For women and girls in science30/09/2015
In a week in which NASA scientists have predicted a sea level rise of a metre over the next 100-200 years, a New Zealand scientist has won an award for her ground-breaking research into mapping climate change since the last ice age. Read more about her work, as well as a related ‘Girls in Science’ event held at the University of Auckland.
Left: Dr Christina Riesselman.
University of Otago geologist Dr Christina Reisselman was awarded the inaugural L'Oréal-UNESCO For Women In Science New Zealand fellowship this month, at a special event in Sydney on September 8.
As a climate researcher, she will use the $25,000 fellowship to give a more accurate picture of when we can expect sea levels to rise, and what that might mean for the infrastructure of our towns, cities and country.
Our past and future climates
2014 may have been the hottest year on record, but was it the hottest year since the end of the last Ice Age? And if it wasn’t, what could that mean for us and our grandchildren?
Christina is a geologist at the University of Otago in Dunedin, and she addresses these questions in her work.
The daughter of scientists, Christina originally intended to be a writer, but eventually fell for geology, and after studying at the University of Nebraska-Lincoln, she went to the non-profit Joint Oceanographic Institutions in Washington DC, then Stanford, and the US Geological Survey. By 2013 she had moved to Otago, having been drawn south by a series of Antarctic expeditions.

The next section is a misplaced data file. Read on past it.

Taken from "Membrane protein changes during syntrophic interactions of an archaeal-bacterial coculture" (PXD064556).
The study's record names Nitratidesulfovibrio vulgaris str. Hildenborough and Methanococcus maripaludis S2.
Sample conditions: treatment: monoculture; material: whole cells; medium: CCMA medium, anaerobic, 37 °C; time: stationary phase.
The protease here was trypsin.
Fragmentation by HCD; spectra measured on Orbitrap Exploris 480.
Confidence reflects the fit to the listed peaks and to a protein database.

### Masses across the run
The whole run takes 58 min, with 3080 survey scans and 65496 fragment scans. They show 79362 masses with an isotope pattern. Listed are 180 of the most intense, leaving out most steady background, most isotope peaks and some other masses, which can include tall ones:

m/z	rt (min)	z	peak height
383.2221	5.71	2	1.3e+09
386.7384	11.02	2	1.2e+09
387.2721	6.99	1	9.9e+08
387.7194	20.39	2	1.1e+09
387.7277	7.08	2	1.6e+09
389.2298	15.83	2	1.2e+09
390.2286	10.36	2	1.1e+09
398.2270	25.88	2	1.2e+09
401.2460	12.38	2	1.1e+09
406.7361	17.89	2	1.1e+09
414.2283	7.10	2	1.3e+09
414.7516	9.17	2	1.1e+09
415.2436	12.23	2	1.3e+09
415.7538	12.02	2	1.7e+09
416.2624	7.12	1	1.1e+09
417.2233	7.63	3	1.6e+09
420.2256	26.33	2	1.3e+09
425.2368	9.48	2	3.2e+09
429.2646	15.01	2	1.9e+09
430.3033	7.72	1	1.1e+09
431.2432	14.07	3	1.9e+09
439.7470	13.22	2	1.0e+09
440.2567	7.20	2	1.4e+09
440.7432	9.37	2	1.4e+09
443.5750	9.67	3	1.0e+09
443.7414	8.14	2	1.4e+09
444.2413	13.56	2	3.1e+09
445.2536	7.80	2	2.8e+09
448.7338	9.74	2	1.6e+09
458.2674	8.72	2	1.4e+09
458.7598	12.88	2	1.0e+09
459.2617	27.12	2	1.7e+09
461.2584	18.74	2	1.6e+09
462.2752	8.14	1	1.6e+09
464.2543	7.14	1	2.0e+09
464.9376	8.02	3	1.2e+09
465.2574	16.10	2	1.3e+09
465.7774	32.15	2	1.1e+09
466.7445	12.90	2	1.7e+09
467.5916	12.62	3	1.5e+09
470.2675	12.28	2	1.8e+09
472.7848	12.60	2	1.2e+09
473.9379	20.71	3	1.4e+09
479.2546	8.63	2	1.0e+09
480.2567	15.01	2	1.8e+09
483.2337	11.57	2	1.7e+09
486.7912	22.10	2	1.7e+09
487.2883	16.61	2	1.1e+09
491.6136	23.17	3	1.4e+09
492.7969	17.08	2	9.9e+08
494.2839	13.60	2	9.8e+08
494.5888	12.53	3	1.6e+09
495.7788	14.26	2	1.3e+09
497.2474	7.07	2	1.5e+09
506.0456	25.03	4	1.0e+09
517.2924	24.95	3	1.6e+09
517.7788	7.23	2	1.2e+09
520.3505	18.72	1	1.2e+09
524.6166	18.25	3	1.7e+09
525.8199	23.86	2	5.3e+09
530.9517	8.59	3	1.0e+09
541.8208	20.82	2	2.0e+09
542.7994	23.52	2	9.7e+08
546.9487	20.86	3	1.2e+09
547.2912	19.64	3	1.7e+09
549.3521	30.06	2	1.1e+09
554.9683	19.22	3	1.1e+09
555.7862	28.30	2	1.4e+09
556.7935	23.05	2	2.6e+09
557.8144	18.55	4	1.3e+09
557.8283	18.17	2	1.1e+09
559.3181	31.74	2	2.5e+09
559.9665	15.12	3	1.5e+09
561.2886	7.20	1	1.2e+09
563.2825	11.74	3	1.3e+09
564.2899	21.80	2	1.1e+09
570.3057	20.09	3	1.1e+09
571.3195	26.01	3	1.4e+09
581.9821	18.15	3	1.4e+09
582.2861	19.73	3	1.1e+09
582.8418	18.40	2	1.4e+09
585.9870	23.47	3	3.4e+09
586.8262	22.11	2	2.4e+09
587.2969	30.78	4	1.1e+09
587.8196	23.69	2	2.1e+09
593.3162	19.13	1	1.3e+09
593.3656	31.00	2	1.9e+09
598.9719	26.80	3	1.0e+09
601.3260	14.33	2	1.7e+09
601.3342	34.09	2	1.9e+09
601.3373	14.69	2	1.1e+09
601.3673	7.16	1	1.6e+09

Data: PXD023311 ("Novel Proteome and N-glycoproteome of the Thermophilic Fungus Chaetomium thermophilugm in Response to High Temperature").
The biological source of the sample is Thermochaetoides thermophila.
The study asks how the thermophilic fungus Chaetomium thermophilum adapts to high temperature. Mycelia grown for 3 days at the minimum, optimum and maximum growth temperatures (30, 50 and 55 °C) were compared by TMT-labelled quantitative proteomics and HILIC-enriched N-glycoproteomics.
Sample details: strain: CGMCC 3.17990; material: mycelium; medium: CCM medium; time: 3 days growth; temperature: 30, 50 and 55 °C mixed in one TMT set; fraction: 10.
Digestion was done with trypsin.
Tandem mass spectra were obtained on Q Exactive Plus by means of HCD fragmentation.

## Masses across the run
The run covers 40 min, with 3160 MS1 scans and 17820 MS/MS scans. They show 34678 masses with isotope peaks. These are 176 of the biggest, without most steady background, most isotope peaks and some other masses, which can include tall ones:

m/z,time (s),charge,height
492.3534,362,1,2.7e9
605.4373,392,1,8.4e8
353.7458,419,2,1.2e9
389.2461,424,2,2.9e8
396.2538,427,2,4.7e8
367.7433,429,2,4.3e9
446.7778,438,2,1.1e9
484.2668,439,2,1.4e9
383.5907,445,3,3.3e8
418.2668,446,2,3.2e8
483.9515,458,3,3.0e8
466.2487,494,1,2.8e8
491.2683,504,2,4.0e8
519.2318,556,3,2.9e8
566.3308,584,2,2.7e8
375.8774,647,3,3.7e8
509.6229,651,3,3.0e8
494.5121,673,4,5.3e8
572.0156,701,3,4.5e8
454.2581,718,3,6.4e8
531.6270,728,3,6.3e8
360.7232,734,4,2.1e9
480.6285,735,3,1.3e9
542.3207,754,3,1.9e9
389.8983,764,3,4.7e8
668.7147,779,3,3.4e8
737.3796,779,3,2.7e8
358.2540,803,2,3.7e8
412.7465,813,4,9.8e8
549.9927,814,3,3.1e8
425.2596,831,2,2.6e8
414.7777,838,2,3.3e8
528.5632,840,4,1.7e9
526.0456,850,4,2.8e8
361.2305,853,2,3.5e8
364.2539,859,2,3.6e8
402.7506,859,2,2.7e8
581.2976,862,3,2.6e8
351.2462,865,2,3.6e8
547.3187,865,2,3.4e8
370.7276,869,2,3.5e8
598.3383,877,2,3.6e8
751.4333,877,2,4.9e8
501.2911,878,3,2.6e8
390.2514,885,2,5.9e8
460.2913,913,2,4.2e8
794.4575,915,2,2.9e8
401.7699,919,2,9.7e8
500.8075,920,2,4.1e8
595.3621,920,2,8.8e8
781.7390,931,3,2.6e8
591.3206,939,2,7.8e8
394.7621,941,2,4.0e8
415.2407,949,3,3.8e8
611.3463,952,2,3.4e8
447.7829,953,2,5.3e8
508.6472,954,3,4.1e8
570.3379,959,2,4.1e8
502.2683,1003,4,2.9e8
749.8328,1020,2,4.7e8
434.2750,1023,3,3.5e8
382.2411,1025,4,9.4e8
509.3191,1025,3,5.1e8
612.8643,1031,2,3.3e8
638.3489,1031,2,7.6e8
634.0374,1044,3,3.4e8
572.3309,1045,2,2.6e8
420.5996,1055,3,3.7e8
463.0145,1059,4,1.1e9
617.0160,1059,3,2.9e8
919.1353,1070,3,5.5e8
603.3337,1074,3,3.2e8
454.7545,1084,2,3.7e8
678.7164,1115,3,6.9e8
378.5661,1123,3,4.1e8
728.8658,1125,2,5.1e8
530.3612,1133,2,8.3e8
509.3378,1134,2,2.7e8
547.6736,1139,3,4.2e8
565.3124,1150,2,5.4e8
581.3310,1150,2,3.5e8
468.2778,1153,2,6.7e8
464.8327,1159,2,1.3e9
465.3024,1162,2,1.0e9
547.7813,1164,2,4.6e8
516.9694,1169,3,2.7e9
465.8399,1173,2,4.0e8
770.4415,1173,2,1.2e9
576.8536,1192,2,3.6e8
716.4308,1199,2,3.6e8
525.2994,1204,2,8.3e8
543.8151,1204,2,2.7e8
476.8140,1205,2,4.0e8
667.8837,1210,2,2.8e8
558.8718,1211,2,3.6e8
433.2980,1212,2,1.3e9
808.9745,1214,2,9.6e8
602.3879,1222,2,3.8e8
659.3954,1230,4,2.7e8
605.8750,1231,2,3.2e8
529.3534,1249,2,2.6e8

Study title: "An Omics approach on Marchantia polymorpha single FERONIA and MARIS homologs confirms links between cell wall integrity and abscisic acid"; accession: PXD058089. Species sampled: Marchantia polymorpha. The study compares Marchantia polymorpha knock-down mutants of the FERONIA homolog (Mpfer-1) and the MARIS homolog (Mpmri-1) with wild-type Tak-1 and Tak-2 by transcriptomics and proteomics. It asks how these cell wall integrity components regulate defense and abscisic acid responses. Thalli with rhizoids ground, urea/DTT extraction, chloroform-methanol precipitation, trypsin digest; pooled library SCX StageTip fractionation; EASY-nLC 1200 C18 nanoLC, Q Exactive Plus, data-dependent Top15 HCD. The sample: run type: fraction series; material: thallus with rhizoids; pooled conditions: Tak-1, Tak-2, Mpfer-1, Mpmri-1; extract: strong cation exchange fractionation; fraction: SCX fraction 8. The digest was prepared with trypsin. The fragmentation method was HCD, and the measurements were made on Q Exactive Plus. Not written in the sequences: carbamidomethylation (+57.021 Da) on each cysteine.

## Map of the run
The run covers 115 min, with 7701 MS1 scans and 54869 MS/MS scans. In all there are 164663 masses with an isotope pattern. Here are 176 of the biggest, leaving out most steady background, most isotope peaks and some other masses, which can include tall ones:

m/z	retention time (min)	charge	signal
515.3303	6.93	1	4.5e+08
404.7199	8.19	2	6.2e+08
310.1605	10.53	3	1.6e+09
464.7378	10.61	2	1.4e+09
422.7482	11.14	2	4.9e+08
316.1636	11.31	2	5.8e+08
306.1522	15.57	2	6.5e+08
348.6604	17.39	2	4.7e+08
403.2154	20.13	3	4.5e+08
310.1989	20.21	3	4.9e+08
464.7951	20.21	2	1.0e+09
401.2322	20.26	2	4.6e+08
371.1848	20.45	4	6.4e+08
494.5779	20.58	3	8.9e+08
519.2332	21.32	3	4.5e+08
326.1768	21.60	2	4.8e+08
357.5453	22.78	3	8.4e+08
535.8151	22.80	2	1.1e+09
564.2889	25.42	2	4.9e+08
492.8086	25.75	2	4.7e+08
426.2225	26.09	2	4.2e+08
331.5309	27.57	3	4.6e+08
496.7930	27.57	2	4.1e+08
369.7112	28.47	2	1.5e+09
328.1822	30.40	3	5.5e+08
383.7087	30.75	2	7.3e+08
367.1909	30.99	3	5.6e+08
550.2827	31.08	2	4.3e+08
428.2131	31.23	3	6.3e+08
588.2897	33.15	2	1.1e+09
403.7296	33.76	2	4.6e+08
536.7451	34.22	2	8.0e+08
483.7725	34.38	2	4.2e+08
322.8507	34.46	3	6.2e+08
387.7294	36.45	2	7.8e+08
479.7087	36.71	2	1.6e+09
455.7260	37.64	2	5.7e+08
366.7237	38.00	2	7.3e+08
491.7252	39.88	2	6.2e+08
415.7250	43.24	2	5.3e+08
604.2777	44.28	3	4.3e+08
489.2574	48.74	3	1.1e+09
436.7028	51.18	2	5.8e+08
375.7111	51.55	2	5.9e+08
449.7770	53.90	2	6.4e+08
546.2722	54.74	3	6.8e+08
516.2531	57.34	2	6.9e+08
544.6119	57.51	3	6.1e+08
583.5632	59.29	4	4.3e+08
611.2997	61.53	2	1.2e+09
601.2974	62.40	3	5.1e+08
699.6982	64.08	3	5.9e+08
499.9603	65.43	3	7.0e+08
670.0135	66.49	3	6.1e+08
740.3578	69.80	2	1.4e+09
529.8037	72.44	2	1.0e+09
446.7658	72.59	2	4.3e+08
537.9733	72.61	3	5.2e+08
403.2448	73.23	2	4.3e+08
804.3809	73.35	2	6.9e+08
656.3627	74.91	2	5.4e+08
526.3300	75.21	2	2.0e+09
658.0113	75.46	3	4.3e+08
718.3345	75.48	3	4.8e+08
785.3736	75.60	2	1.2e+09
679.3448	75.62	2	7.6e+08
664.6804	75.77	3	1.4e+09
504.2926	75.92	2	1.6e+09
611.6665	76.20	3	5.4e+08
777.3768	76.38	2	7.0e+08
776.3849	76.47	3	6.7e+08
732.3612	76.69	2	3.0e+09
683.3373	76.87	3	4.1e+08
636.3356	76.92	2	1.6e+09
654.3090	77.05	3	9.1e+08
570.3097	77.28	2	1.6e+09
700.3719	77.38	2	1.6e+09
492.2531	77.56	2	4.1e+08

Working on the Antarctic ice shelf and at sea, Christina collects sediment cores from hundreds of metres under the sea floor and reads the climate history of millennia past using the microscopic fossilised fish teeth and diatomic algae she finds in the cores.
Christina will use her L'Oréal-UNESCO For Women in Science fellowship to focus on the end of the last Ice Age around 10,000 years ago. By studying ice sediment cores, her research pieces together the climate record of past millennia, and could help us understand and plan for the impact of our planet’s rapidly changing climate.
“The fellowship evens out the workload somewhat enabling me to bring on board a research assistant to process thousands of samples taken from sediment cores around Antarctica,” she says.
Christina believes the creativity inherent in scientific research is very important.
“Science is incredibly creative, and it’s not about what we do know, but what we don’t know that makes it so fascinating."
“Science can change everything; it’s a career for the curious, for people who want to solve puzzles and know why. It’s so fantastic that New Zealand now has access to this fellowship for women working in the sciences.”
To find out more about Dr Christina Riesselman’s work and to hear her speak about it, click here.
L’Oréal expands renowned science scholarships
Above: L’Oreal New Zealand general manager presents the award to Dr Christina Riesselman at a special ceremony.